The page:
A two-decade old weir on Bua River in Nkhotakota has become a barrier to free movement of migratory lake salmon to spawn upstream, fisheries officials have said.
They said this is threatening the species survival and potential eggs that would have hatched into fingerlings to boost the population are being lost.
The officials said this during a site visit by United States ambassador Robert Scott. The US, through USAid is supporting the Restoring Fisheries for Sustainable Livelihoods in Lake Malawi (Refresh) project in the country.
It was learnt that in the rainy season salmon locally known as mpasa migrate upstream of Bua River from Lake Malawi to spawn, mainly in well-oxygenated, flowing waters.
The spawning period starts with the onset of the rains and continues again from May to October. Once hatched, the fingerlings remain upstream until they have grown and are able to return to the lake later.
However, the fisheries officials said the fact that the river runs through Nkhotakota Wildlife Reserve, a protected area under African Parks, the fish is guaranteed of security from overfishing.
In his remarks, Scott said fisheries staff in the district has a huge task to sensitise fishing communities on a need to adhere to by-laws that govern conservation of fisheries resources such as observing closed season for fishing and use of unauthorised fish nets.
The US envoy also appreciated the good work which the Riverine Village Committees (RVC) are doing and thanked the Senior Group Village Headman Chizuma committee chairs for accepting and supporting Refresh project. The five active RVC’s are Chizuma, Mphikapika, Chenderamwano, Khonde and Mvula.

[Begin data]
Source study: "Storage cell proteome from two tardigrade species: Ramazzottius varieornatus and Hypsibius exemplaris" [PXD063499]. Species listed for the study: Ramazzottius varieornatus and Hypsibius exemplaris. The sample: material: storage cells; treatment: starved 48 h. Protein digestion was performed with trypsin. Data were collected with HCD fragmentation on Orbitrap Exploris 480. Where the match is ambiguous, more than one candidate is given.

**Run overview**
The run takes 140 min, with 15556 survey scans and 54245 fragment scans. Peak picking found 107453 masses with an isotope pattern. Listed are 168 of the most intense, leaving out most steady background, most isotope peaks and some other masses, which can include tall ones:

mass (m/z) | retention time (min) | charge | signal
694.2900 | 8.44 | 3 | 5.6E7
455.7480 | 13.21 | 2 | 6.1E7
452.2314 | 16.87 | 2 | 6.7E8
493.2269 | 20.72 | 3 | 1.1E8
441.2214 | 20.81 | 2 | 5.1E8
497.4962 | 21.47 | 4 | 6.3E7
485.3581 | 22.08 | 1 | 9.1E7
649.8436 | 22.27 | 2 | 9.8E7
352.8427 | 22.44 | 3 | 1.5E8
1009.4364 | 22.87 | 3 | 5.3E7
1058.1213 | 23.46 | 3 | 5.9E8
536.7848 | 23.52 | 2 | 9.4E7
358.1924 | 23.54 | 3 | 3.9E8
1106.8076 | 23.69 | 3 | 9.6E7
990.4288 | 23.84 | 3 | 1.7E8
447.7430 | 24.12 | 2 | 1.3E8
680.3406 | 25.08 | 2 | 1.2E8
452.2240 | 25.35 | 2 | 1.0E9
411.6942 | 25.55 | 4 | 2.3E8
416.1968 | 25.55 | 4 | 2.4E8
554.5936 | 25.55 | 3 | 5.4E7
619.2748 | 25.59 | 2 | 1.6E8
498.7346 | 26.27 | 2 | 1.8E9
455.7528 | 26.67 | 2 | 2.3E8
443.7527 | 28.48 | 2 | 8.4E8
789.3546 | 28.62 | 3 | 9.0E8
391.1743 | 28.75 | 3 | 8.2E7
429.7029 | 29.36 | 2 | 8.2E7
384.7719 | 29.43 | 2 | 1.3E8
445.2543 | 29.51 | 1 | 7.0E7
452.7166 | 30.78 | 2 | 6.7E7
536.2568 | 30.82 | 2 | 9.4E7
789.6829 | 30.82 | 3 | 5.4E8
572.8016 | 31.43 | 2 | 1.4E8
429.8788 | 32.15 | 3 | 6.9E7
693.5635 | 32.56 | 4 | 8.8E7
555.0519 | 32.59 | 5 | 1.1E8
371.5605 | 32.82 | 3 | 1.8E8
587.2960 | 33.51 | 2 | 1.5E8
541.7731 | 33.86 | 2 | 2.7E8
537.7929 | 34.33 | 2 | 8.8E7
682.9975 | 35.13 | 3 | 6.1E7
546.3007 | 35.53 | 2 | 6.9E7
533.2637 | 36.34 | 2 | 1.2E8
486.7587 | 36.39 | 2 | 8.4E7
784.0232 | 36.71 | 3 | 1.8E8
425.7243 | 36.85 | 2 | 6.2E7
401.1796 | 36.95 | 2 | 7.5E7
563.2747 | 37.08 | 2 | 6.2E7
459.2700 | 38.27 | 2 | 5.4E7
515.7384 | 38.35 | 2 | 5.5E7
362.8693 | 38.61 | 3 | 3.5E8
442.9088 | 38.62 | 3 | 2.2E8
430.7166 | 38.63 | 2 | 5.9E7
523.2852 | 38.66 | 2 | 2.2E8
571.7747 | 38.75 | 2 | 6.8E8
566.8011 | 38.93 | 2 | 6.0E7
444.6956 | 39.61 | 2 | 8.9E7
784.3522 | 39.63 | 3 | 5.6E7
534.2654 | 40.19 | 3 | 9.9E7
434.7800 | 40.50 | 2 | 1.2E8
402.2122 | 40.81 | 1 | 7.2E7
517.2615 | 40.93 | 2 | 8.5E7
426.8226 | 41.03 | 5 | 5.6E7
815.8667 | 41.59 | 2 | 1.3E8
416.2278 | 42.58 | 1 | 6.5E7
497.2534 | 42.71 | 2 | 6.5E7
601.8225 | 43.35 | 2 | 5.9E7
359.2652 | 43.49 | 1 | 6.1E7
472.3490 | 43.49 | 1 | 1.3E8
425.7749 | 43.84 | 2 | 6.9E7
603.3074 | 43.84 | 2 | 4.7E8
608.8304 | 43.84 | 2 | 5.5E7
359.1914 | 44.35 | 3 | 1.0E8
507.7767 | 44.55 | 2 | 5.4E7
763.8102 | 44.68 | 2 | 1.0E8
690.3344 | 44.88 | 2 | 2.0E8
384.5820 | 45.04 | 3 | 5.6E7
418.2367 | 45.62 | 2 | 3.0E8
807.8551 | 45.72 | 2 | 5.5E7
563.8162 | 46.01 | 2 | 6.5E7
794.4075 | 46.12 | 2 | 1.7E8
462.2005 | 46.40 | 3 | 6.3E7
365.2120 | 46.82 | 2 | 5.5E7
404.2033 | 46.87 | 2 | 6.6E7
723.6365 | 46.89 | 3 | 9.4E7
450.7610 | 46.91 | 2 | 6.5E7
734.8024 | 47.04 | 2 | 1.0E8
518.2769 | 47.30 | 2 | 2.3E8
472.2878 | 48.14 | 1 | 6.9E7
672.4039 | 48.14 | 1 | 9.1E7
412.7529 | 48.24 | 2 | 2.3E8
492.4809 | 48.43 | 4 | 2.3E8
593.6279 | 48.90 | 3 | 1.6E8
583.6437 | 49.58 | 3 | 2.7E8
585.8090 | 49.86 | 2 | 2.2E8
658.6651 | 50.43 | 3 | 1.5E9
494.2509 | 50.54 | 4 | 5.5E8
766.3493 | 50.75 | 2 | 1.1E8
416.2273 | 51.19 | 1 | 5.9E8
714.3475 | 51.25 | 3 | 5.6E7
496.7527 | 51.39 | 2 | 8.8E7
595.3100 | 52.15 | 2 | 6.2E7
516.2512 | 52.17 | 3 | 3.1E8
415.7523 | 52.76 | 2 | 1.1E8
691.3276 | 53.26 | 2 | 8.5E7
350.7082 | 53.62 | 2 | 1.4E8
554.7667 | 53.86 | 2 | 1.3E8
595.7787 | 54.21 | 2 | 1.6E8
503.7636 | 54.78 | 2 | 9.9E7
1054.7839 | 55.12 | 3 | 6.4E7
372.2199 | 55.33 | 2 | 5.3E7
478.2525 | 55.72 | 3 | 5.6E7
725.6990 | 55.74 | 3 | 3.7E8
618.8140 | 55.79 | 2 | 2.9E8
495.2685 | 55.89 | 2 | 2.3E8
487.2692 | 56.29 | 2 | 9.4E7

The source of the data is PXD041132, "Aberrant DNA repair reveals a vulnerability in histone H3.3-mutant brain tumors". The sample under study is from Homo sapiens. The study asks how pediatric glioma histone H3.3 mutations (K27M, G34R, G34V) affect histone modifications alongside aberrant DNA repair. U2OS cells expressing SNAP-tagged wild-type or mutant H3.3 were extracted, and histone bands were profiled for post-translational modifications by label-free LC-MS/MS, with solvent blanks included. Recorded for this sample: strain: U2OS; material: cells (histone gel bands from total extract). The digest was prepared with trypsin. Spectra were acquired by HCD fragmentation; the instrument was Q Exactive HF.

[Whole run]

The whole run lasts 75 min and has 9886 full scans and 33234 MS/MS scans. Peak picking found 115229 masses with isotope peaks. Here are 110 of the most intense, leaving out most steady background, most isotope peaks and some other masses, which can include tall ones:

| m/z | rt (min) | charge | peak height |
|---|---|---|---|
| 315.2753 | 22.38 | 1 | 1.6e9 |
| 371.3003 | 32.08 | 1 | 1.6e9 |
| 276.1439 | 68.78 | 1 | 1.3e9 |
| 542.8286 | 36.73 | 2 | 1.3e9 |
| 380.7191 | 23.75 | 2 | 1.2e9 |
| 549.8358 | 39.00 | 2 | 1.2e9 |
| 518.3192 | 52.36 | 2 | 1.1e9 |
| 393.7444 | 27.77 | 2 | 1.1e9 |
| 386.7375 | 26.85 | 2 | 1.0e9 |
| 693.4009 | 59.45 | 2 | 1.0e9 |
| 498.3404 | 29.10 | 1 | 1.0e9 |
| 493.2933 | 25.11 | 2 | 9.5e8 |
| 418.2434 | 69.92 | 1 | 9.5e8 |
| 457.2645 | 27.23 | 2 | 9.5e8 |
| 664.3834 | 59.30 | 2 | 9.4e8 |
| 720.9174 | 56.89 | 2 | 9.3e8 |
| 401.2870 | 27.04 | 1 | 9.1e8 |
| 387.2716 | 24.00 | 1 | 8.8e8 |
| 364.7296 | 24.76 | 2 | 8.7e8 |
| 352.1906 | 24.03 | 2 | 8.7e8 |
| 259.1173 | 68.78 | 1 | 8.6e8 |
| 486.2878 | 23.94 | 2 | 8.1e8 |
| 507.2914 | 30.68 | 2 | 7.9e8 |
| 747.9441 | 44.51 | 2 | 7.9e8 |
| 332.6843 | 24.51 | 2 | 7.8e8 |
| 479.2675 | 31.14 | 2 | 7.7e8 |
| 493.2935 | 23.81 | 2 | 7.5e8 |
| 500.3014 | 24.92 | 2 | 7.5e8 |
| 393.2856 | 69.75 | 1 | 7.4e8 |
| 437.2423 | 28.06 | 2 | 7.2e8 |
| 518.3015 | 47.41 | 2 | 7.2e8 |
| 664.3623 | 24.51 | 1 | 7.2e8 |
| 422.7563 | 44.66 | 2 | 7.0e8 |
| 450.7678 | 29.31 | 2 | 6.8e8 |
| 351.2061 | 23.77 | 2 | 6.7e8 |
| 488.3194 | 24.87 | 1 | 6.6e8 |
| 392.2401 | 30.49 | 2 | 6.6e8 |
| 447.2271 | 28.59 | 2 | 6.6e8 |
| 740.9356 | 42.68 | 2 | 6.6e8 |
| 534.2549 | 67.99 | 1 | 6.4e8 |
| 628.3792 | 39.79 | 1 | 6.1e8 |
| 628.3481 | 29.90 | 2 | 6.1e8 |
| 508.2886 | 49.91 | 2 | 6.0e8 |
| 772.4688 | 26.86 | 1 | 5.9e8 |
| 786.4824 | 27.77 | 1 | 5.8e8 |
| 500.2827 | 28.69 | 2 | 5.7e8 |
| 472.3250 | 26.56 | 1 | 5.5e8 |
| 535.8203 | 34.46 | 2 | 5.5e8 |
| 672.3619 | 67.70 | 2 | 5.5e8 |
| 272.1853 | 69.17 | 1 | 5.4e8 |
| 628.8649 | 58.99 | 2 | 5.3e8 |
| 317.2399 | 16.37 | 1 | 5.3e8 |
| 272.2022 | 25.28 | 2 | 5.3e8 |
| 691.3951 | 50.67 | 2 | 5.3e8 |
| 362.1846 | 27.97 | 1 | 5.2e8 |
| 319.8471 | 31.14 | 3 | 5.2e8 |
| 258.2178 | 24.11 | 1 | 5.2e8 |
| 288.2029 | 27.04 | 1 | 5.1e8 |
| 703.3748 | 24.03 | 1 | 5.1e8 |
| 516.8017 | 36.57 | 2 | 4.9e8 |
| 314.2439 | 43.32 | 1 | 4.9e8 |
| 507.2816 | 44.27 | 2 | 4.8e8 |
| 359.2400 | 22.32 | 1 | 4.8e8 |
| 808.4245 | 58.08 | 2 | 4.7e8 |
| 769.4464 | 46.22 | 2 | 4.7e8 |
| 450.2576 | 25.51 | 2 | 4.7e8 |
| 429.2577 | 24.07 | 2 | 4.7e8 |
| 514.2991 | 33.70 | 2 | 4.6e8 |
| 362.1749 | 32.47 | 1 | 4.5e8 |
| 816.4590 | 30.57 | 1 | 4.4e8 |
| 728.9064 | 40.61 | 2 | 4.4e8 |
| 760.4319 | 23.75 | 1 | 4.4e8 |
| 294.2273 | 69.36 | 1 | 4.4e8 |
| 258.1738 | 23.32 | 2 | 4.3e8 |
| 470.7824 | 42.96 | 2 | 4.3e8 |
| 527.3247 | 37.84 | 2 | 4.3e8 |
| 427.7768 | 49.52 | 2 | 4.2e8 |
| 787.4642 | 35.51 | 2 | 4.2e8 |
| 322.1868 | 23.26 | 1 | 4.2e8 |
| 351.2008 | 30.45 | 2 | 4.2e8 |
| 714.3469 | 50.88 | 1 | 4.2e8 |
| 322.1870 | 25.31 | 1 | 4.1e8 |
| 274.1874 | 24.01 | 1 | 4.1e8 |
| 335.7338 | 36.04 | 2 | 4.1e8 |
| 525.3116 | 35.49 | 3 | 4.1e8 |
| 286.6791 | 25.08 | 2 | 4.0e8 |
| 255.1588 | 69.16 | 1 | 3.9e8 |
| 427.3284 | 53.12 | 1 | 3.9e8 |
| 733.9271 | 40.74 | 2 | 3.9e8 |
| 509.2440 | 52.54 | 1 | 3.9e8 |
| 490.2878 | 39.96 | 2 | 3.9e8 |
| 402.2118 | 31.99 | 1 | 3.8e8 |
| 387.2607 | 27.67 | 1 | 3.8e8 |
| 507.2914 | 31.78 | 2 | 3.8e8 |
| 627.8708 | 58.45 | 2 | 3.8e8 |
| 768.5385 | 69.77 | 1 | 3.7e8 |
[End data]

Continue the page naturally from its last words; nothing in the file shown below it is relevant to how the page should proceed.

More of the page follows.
In a separate interview, Nkhotakota district fisheries officer Symon Ngwira said that government through the project, under Pact Malawi, has established the village committees along Bua River as part of co-management to restore salmon population.
He explained: “Other than curbing illegal fishing, efforts are being put in place by government and stakeholders to redesign the irrigation weir with fish ladders on Bua River to allow fish swim upstream for spawning.”
Pact Malawi chief of party Allan Brooks, who provides overarching technical and managerial stewardship, serving as the primary liaison with USAid Malawi observed during the visit that national stakeholder’s participation is critical to the realisation of Ecosystem Based Fisheries Management.
He said the weir is one obstacle which continues to block migratory fish species to swim upstream for spawning. He therefore, suggested a need to provide fish ladders and also come up with Bua River fisheries by-laws which will restrict the weir place for free fishing.
Nkhotakota Refresh technicians Victoria Hara and Andrew Salapa have since promised to scale-up outreach activities on six policy steps they have trained the RVC’s as a guide to participatory fisheries management.